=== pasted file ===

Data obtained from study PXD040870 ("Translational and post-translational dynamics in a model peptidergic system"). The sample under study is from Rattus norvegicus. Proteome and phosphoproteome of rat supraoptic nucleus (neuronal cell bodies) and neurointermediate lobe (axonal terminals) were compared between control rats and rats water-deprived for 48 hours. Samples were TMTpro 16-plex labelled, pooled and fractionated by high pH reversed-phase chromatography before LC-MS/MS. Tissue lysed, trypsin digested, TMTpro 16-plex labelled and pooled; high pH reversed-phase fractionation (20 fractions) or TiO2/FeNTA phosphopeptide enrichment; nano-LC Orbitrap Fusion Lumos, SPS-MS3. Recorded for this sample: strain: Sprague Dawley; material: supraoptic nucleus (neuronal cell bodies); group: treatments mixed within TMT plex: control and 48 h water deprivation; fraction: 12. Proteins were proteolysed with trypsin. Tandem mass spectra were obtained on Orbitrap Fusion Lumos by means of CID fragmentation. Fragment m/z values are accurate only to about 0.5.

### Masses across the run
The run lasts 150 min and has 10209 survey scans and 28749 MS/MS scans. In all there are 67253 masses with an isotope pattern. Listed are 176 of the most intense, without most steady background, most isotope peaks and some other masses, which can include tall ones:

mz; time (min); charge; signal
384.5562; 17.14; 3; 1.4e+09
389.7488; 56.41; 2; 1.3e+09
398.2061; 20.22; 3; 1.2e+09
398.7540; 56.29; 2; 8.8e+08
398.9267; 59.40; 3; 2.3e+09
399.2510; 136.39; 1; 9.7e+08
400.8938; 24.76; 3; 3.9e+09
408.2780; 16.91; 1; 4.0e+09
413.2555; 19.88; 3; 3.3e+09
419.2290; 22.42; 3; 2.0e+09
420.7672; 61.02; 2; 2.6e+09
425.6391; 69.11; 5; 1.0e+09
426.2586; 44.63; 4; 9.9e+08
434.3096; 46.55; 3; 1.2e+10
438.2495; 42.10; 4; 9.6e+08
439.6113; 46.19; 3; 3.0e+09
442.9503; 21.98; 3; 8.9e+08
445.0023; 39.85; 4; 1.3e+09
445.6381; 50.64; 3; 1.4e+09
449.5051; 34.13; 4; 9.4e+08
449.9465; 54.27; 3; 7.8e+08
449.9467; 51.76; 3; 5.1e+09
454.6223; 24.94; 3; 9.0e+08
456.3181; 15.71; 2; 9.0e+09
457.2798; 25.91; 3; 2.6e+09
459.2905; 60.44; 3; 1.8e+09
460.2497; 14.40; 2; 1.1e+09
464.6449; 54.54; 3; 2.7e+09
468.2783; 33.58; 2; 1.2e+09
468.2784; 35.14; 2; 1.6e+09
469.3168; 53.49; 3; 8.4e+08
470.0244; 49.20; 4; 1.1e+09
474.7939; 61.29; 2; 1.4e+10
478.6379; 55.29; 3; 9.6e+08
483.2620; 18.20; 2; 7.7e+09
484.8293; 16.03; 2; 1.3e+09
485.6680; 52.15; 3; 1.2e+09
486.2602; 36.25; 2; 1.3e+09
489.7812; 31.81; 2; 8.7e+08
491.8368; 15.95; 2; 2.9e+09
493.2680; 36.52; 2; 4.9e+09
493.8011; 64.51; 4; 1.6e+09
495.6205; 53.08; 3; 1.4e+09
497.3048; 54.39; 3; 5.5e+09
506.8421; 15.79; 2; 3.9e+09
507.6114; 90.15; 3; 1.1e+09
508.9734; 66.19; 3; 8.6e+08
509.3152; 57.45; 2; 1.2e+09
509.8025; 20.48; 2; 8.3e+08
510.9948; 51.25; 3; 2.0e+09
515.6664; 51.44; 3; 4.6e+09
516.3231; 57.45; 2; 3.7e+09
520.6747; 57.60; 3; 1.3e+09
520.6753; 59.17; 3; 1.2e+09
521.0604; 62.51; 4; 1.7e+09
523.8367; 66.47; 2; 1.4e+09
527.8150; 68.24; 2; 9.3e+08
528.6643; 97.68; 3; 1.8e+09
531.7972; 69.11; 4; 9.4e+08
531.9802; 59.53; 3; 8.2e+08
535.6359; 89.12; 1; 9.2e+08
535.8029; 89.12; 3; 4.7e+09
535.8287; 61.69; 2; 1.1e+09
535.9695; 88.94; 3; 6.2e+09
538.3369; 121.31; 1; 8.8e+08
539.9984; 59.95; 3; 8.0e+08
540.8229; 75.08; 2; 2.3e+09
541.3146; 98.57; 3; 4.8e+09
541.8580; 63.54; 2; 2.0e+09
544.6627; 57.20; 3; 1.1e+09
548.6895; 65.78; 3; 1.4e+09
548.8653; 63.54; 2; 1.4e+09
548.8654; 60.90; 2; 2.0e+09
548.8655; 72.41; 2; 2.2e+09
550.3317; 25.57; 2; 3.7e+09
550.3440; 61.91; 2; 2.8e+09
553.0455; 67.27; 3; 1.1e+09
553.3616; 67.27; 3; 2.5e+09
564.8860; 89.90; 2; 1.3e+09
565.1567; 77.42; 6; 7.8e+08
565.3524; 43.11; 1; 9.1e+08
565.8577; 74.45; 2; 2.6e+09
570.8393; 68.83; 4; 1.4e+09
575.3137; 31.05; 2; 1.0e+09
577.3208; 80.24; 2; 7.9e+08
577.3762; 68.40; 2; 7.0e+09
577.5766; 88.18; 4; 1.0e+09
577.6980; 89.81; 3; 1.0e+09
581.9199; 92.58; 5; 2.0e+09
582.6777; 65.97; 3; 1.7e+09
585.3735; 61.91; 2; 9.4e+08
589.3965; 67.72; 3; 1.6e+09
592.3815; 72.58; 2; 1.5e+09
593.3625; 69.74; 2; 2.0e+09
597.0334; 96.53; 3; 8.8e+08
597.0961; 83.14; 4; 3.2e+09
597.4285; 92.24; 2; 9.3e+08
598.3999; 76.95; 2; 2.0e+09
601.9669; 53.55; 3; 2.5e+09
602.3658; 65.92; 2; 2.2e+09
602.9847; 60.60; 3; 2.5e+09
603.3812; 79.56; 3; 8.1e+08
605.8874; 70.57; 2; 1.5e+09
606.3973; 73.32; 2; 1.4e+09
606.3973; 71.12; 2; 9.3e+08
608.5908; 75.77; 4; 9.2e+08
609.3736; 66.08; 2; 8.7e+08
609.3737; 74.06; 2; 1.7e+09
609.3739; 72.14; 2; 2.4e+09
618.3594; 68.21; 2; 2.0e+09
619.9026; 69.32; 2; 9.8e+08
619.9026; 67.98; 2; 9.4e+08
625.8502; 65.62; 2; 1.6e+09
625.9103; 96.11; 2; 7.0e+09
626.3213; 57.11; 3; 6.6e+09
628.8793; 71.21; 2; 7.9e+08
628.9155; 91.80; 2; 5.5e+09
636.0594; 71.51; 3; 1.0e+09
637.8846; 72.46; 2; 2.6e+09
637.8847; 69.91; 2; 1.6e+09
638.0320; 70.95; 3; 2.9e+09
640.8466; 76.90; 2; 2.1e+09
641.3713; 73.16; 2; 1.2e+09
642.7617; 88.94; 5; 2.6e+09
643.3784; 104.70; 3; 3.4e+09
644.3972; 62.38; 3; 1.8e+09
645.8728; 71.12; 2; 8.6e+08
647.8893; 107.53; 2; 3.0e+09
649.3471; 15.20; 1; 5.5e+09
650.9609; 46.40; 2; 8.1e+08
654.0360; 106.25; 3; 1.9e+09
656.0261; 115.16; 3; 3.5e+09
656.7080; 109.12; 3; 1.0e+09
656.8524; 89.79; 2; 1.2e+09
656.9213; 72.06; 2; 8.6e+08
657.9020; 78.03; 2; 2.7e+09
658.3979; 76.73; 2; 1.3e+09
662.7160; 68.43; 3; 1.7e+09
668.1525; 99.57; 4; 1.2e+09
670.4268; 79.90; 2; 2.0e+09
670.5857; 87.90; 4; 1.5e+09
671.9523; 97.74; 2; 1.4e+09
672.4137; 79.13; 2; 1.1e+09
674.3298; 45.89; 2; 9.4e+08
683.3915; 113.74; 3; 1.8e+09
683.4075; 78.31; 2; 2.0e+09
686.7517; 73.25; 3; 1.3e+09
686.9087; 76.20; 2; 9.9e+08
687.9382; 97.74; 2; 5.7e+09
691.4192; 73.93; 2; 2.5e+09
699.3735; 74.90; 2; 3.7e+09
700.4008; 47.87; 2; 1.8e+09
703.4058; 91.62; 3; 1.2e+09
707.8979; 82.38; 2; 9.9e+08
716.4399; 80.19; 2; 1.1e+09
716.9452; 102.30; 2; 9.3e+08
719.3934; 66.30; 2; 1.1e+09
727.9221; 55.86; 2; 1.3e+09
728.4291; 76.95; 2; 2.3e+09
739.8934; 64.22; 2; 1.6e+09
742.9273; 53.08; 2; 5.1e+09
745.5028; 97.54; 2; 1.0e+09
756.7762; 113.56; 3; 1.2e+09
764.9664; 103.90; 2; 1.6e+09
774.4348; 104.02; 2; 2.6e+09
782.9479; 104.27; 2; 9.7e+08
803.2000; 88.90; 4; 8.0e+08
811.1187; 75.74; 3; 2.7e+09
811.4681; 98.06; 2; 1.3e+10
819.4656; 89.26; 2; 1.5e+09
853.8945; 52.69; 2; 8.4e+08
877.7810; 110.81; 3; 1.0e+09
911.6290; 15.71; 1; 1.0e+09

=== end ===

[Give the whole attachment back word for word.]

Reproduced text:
Data obtained from study PXD040870 ("Translational and post-translational dynamics in a model peptidergic system"). The sample under study is from Rattus norvegicus. Proteome and phosphoproteome of rat supraoptic nucleus (neuronal cell bodies) and neurointermediate lobe (axonal terminals) were compared between control rats and rats water-deprived for 48 hours. Samples were TMTpro 16-plex labelled, pooled and fractionated by high pH reversed-phase chromatography before LC-MS/MS. Tissue lysed, trypsin digested, TMTpro 16-plex labelled and pooled; high pH reversed-phase fractionation (20 fractions) or TiO2/FeNTA phosphopeptide enrichment; nano-LC Orbitrap Fusion Lumos, SPS-MS3. Recorded for this sample: strain: Sprague Dawley; material: supraoptic nucleus (neuronal cell bodies); group: treatments mixed within TMT plex: control and 48 h water deprivation; fraction: 12. Proteins were proteolysed with trypsin. Tandem mass spectra were obtained on Orbitrap Fusion Lumos by means of CID fragmentation. Fragment m/z values are accurate only to about 0.5.

### Masses across the run
The run lasts 150 min and has 10209 survey scans and 28749 MS/MS scans. In all there are 67253 masses with an isotope pattern. Listed are 176 of the most intense, without most steady background, most isotope peaks and some other masses, which can include tall ones:

mz; time (min); charge; signal
384.5562; 17.14; 3; 1.4e+09
389.7488; 56.41; 2; 1.3e+09
398.2061; 20.22; 3; 1.2e+09
398.7540; 56.29; 2; 8.8e+08
398.9267; 59.40; 3; 2.3e+09
399.2510; 136.39; 1; 9.7e+08
400.8938; 24.76; 3; 3.9e+09
408.2780; 16.91; 1; 4.0e+09
413.2555; 19.88; 3; 3.3e+09
419.2290; 22.42; 3; 2.0e+09
420.7672; 61.02; 2; 2.6e+09
425.6391; 69.11; 5; 1.0e+09
426.2586; 44.63; 4; 9.9e+08
434.3096; 46.55; 3; 1.2e+10
438.2495; 42.10; 4; 9.6e+08
439.6113; 46.19; 3; 3.0e+09
442.9503; 21.98; 3; 8.9e+08
445.0023; 39.85; 4; 1.3e+09
445.6381; 50.64; 3; 1.4e+09
449.5051; 34.13; 4; 9.4e+08
449.9465; 54.27; 3; 7.8e+08
449.9467; 51.76; 3; 5.1e+09
454.6223; 24.94; 3; 9.0e+08
456.3181; 15.71; 2; 9.0e+09
457.2798; 25.91; 3; 2.6e+09
459.2905; 60.44; 3; 1.8e+09
460.2497; 14.40; 2; 1.1e+09
464.6449; 54.54; 3; 2.7e+09
468.2783; 33.58; 2; 1.2e+09
468.2784; 35.14; 2; 1.6e+09
469.3168; 53.49; 3; 8.4e+08
470.0244; 49.20; 4; 1.1e+09
474.7939; 61.29; 2; 1.4e+10
478.6379; 55.29; 3; 9.6e+08
483.2620; 18.20; 2; 7.7e+09
484.8293; 16.03; 2; 1.3e+09
485.6680; 52.15; 3; 1.2e+09
486.2602; 36.25; 2; 1.3e+09
489.7812; 31.81; 2; 8.7e+08
491.8368; 15.95; 2; 2.9e+09
493.2680; 36.52; 2; 4.9e+09
493.8011; 64.51; 4; 1.6e+09
495.6205; 53.08; 3; 1.4e+09
497.3048; 54.39; 3; 5.5e+09
506.8421; 15.79; 2; 3.9e+09
507.6114; 90.15; 3; 1.1e+09
508.9734; 66.19; 3; 8.6e+08
509.3152; 57.45; 2; 1.2e+09
509.8025; 20.48; 2; 8.3e+08
510.9948; 51.25; 3; 2.0e+09
515.6664; 51.44; 3; 4.6e+09
516.3231; 57.45; 2; 3.7e+09
520.6747; 57.60; 3; 1.3e+09
520.6753; 59.17; 3; 1.2e+09
521.0604; 62.51; 4; 1.7e+09
523.8367; 66.47; 2; 1.4e+09
527.8150; 68.24; 2; 9.3e+08
528.6643; 97.68; 3; 1.8e+09
531.7972; 69.11; 4; 9.4e+08
531.9802; 59.53; 3; 8.2e+08
535.6359; 89.12; 1; 9.2e+08
535.8029; 89.12; 3; 4.7e+09
535.8287; 61.69; 2; 1.1e+09
535.9695; 88.94; 3; 6.2e+09
538.3369; 121.31; 1; 8.8e+08
539.9984; 59.95; 3; 8.0e+08
540.8229; 75.08; 2; 2.3e+09
541.3146; 98.57; 3; 4.8e+09
541.8580; 63.54; 2; 2.0e+09
544.6627; 57.20; 3; 1.1e+09
548.6895; 65.78; 3; 1.4e+09
548.8653; 63.54; 2; 1.4e+09
548.8654; 60.90; 2; 2.0e+09
548.8655; 72.41; 2; 2.2e+09
550.3317; 25.57; 2; 3.7e+09
550.3440; 61.91; 2; 2.8e+09
553.0455; 67.27; 3; 1.1e+09
553.3616; 67.27; 3; 2.5e+09
564.8860; 89.90; 2; 1.3e+09
565.1567; 77.42; 6; 7.8e+08
565.3524; 43.11; 1; 9.1e+08
565.8577; 74.45; 2; 2.6e+09
570.8393; 68.83; 4; 1.4e+09
575.3137; 31.05; 2; 1.0e+09
577.3208; 80.24; 2; 7.9e+08
577.3762; 68.40; 2; 7.0e+09
577.5766; 88.18; 4; 1.0e+09
577.6980; 89.81; 3; 1.0e+09
581.9199; 92.58; 5; 2.0e+09
582.6777; 65.97; 3; 1.7e+09
585.3735; 61.91; 2; 9.4e+08
589.3965; 67.72; 3; 1.6e+09
592.3815; 72.58; 2; 1.5e+09
593.3625; 69.74; 2; 2.0e+09
597.0334; 96.53; 3; 8.8e+08
597.0961; 83.14; 4; 3.2e+09
597.4285; 92.24; 2; 9.3e+08
598.3999; 76.95; 2; 2.0e+09
601.9669; 53.55; 3; 2.5e+09
602.3658; 65.92; 2; 2.2e+09
602.9847; 60.60; 3; 2.5e+09
603.3812; 79.56; 3; 8.1e+08
605.8874; 70.57; 2; 1.5e+09
606.3973; 73.32; 2; 1.4e+09
606.3973; 71.12; 2; 9.3e+08
608.5908; 75.77; 4; 9.2e+08
609.3736; 66.08; 2; 8.7e+08
609.3737; 74.06; 2; 1.7e+09
609.3739; 72.14; 2; 2.4e+09
618.3594; 68.21; 2; 2.0e+09
619.9026; 69.32; 2; 9.8e+08
619.9026; 67.98; 2; 9.4e+08
625.8502; 65.62; 2; 1.6e+09
625.9103; 96.11; 2; 7.0e+09
626.3213; 57.11; 3; 6.6e+09
628.8793; 71.21; 2; 7.9e+08
628.9155; 91.80; 2; 5.5e+09
636.0594; 71.51; 3; 1.0e+09
637.8846; 72.46; 2; 2.6e+09
637.8847; 69.91; 2; 1.6e+09
638.0320; 70.95; 3; 2.9e+09
640.8466; 76.90; 2; 2.1e+09
641.3713; 73.16; 2; 1.2e+09
642.7617; 88.94; 5; 2.6e+09
643.3784; 104.70; 3; 3.4e+09
644.3972; 62.38; 3; 1.8e+09
645.8728; 71.12; 2; 8.6e+08
647.8893; 107.53; 2; 3.0e+09
649.3471; 15.20; 1; 5.5e+09
650.9609; 46.40; 2; 8.1e+08
654.0360; 106.25; 3; 1.9e+09
656.0261; 115.16; 3; 3.5e+09
656.7080; 109.12; 3; 1.0e+09
656.8524; 89.79; 2; 1.2e+09
656.9213; 72.06; 2; 8.6e+08
657.9020; 78.03; 2; 2.7e+09
658.3979; 76.73; 2; 1.3e+09
662.7160; 68.43; 3; 1.7e+09
668.1525; 99.57; 4; 1.2e+09
670.4268; 79.90; 2; 2.0e+09
670.5857; 87.90; 4; 1.5e+09
671.9523; 97.74; 2; 1.4e+09
672.4137; 79.13; 2; 1.1e+09
674.3298; 45.89; 2; 9.4e+08
683.3915; 113.74; 3; 1.8e+09
683.4075; 78.31; 2; 2.0e+09
686.7517; 73.25; 3; 1.3e+09
686.9087; 76.20; 2; 9.9e+08
687.9382; 97.74; 2; 5.7e+09
691.4192; 73.93; 2; 2.5e+09
699.3735; 74.90; 2; 3.7e+09
700.4008; 47.87; 2; 1.8e+09
703.4058; 91.62; 3; 1.2e+09
707.8979; 82.38; 2; 9.9e+08
716.4399; 80.19; 2; 1.1e+09
716.9452; 102.30; 2; 9.3e+08
719.3934; 66.30; 2; 1.1e+09
727.9221; 55.86; 2; 1.3e+09
728.4291; 76.95; 2; 2.3e+09
739.8934; 64.22; 2; 1.6e+09
742.9273; 53.08; 2; 5.1e+09
745.5028; 97.54; 2; 1.0e+09
756.7762; 113.56; 3; 1.2e+09
764.9664; 103.90; 2; 1.6e+09
774.4348; 104.02; 2; 2.6e+09
782.9479; 104.27; 2; 9.7e+08
803.2000; 88.90; 4; 8.0e+08
811.1187; 75.74; 3; 2.7e+09
811.4681; 98.06; 2; 1.3e+10
819.4656; 89.26; 2; 1.5e+09
853.8945; 52.69; 2; 8.4e+08
877.7810; 110.81; 3; 1.0e+09
911.6290; 15.71; 1; 1.0e+09